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2 Hall schools restructuring to provide more for students
West Hall adding language program, Chestatee Academy becoming magnet school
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The new year is bringing new things to a pair of Hall County schools.

West Hall High School is creating a new program of choice, while Chestatee Academy is restructuring slightly to become a magnet school.

Representatives from both schools made presentations at the district school board meeting Monday.

Scott Justus, principal at West Hall, said he feels there is a void for students who attend World Language Academy in middle school and then go on to high school.

“What we’ve proposed is a World Scholars Program at West Hall High School, which would allow WLA to come to West Hall for this program,” Justus said.

The program would allow students to take certain core classes in Spanish, including ninth- and 10th-grade science, history, literature and math.

The school is already an International Baccalaureate Diploma school, but students could also work their way toward the new Hall County bilingual diploma seal and the Georgia International Skills Diploma.

“One of the goals we’re seeing in our balanced scorecard for teaching and learning is that by 2020 we want a third of our kids to receive the bilingual seal on their diploma,” said Superintendent Will Schofield. “That says they can speak, read, communicate and listen in at least two languages, if not three.”

Schofield added that linguistic programs give students an edge in future careers.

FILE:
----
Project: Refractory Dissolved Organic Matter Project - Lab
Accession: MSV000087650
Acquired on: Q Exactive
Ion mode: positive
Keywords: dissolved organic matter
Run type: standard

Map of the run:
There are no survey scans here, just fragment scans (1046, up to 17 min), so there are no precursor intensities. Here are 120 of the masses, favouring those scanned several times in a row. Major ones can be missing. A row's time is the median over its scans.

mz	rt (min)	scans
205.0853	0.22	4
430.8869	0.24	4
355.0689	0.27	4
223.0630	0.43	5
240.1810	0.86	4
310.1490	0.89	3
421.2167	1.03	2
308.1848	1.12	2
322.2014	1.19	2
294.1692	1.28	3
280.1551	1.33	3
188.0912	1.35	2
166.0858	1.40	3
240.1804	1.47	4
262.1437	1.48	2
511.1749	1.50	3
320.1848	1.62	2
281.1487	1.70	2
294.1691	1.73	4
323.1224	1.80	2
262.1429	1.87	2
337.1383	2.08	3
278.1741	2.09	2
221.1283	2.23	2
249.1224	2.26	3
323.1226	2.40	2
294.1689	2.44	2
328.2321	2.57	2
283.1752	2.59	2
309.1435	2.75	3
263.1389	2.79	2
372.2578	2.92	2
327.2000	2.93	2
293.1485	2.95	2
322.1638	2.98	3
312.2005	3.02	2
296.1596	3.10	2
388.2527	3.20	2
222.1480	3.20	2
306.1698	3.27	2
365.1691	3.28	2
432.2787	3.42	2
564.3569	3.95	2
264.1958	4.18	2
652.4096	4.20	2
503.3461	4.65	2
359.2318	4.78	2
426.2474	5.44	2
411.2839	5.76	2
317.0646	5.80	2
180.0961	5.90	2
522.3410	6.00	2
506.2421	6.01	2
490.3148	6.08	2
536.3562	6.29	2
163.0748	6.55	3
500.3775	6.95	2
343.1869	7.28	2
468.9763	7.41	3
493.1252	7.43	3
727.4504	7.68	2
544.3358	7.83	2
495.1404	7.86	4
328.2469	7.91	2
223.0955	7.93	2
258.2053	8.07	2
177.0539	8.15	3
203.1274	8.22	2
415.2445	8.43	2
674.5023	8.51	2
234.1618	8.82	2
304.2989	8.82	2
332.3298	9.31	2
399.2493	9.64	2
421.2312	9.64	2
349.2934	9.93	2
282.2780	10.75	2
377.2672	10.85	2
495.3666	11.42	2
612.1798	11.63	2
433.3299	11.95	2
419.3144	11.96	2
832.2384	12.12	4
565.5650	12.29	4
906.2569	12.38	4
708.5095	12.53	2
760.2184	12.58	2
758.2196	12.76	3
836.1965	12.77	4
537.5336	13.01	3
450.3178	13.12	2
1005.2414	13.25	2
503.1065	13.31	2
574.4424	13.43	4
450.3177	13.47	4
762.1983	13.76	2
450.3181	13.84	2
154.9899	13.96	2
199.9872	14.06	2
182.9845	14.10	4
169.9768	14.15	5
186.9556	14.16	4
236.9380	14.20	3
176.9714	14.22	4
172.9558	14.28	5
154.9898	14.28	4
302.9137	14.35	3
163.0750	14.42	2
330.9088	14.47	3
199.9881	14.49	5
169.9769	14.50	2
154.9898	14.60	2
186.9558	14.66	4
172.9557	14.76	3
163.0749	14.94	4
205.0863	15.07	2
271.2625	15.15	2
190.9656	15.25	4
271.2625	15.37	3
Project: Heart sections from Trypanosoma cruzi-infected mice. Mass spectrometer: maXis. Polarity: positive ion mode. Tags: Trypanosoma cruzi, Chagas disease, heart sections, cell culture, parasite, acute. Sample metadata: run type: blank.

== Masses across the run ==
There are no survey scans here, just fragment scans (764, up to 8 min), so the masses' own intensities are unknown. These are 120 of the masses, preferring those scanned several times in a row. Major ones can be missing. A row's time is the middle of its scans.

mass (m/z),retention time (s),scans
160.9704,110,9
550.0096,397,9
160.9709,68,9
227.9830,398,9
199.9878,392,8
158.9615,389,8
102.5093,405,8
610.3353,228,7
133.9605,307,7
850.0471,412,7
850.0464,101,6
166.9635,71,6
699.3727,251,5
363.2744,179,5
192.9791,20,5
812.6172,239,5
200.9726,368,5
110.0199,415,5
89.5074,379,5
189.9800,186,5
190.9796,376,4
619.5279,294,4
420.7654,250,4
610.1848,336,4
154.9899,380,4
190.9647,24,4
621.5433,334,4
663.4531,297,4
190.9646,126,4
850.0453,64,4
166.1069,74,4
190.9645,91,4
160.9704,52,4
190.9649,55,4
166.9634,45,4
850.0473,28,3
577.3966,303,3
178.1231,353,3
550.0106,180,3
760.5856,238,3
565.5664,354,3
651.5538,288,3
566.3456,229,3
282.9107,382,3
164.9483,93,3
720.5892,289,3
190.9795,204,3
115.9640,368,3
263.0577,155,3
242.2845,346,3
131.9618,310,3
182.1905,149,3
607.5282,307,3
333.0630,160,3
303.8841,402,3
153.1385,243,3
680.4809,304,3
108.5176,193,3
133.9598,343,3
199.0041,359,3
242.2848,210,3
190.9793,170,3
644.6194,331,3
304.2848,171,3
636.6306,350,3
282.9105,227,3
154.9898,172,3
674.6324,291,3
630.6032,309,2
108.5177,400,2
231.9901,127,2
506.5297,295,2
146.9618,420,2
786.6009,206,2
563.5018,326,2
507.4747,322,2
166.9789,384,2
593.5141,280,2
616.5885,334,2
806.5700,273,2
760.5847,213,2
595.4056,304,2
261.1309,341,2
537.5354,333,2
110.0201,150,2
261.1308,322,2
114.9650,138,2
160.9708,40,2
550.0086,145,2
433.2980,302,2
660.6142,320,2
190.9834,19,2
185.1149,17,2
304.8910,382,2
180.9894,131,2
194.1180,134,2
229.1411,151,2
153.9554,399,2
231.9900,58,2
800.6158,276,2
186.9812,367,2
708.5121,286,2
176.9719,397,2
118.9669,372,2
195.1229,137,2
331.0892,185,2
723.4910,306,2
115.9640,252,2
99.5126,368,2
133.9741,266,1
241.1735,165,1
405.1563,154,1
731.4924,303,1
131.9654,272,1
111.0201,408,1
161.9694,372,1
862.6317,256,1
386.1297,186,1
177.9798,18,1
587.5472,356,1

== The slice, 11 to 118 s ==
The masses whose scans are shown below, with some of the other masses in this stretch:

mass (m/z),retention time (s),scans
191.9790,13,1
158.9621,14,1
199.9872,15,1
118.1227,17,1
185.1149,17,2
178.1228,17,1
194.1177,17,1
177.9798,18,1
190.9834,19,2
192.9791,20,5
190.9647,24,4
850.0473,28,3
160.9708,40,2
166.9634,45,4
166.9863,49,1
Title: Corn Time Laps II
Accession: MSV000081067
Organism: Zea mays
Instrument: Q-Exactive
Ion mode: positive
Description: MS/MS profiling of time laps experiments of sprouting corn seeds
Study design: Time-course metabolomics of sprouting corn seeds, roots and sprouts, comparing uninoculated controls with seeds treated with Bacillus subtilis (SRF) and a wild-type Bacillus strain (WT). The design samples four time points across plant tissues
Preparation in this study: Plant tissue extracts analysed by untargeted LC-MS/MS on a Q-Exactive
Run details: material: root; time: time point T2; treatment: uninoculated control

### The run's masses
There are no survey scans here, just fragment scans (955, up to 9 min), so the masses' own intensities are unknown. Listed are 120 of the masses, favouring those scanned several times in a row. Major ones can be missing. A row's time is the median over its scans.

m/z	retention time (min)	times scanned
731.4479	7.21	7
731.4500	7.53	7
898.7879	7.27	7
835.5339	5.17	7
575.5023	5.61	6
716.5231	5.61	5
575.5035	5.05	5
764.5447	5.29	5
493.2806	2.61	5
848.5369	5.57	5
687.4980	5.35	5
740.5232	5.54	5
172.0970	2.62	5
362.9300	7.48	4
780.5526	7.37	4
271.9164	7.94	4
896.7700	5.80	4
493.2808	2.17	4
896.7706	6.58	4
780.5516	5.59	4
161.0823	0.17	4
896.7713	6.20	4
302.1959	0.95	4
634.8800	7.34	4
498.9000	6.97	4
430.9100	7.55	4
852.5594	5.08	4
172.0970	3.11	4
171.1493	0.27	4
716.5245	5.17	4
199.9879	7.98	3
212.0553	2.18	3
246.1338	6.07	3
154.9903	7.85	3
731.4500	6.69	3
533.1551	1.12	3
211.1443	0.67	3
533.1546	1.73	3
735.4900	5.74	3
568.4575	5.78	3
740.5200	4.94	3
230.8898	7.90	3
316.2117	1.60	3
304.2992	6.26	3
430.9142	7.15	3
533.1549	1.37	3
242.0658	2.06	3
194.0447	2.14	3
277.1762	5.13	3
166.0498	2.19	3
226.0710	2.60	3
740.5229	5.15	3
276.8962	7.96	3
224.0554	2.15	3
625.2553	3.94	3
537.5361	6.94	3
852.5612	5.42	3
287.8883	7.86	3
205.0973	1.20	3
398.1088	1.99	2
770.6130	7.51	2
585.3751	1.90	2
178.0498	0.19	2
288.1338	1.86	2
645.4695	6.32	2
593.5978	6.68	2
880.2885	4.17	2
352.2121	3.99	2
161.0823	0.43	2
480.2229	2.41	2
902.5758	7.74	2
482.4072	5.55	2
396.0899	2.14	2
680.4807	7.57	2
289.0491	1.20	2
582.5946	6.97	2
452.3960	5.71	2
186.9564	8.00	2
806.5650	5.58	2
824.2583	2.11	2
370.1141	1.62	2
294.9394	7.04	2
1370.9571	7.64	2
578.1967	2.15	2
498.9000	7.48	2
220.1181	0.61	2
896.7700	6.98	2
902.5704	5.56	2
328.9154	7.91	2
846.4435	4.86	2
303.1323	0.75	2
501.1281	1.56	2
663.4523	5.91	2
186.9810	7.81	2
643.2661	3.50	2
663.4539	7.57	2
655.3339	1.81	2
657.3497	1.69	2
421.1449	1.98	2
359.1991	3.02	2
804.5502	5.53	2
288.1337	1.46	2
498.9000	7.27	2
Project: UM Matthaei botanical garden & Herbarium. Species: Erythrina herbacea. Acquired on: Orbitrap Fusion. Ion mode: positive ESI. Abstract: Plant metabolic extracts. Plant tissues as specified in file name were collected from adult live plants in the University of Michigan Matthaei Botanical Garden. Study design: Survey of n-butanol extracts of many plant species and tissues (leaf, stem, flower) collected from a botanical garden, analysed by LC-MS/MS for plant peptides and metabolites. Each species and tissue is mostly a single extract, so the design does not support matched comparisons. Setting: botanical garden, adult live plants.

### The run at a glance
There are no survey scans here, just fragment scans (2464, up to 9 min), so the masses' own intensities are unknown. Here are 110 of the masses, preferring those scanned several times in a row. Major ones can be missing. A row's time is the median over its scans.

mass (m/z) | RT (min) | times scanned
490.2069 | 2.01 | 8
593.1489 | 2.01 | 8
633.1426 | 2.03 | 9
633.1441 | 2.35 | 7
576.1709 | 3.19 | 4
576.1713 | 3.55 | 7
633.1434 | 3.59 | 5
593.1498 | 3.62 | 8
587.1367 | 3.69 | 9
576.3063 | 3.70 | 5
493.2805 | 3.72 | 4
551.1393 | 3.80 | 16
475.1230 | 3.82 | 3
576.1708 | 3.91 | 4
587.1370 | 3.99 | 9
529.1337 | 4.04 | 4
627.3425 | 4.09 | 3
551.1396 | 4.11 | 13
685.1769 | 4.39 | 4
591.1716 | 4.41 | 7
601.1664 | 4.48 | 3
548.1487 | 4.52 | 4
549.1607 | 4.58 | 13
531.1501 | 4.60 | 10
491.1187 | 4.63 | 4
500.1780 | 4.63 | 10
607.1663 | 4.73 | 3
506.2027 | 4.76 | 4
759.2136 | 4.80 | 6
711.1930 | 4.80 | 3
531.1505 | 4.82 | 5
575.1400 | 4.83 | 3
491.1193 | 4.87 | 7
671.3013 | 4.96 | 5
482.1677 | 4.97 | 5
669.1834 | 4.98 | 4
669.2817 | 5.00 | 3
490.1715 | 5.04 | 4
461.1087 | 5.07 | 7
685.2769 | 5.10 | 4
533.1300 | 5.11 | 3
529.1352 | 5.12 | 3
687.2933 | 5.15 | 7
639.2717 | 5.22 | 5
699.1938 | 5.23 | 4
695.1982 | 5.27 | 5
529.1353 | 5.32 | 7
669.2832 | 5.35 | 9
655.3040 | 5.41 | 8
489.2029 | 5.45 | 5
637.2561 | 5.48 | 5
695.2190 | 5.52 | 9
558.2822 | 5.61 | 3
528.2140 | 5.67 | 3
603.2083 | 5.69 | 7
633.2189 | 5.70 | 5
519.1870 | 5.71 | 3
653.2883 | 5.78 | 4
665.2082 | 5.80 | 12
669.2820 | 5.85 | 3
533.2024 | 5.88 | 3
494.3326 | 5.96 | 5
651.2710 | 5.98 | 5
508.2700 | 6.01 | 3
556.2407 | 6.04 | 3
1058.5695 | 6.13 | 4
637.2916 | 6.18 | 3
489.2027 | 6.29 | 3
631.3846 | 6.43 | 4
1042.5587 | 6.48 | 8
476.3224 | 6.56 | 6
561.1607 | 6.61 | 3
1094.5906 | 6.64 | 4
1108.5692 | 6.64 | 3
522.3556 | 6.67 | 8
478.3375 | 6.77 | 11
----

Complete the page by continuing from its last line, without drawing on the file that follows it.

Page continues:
The program of choice will be presented to parents at World Language Academy in late January. Applications will be accepted in late February and early March. There are some “hurdles,” Justus said, including the need for more bilingual teachers.

Meanwhile, Chestatee Academy will be redesignated from a charter school to a magnet school.

Currently, the middle school has a “Soar Academy,” which will be expanded into “Soar Pathfinder Academies.” Students will be able to participate in more than 60 different “academies,” according to principal Jennifer Kogod.

“We believe the ‘gifted’ pedagogy is good for all students,” Kogod said. “So every day in a portion of our schedule, we give opportunities for kids to find their strengths and talents, and we provide instruction for that.”

These “pathfinder academies” are developed in three primary areas: STEM, or science, technology, engineering and math; arts and cultures; and health and wellness.

Students can study in two academy courses per year and receive a certificate in one of the three areas after three years.

School board chairman Nath Morris called the system “a way to reach the passions of students.”

“It’s finding something the kids can grab hold of and have a passion about,” Morris said. “And meanwhile, learning a lot and meeting standards too. It’s thinking outside the box to reach those passions in school, and that’s what it’s all about.”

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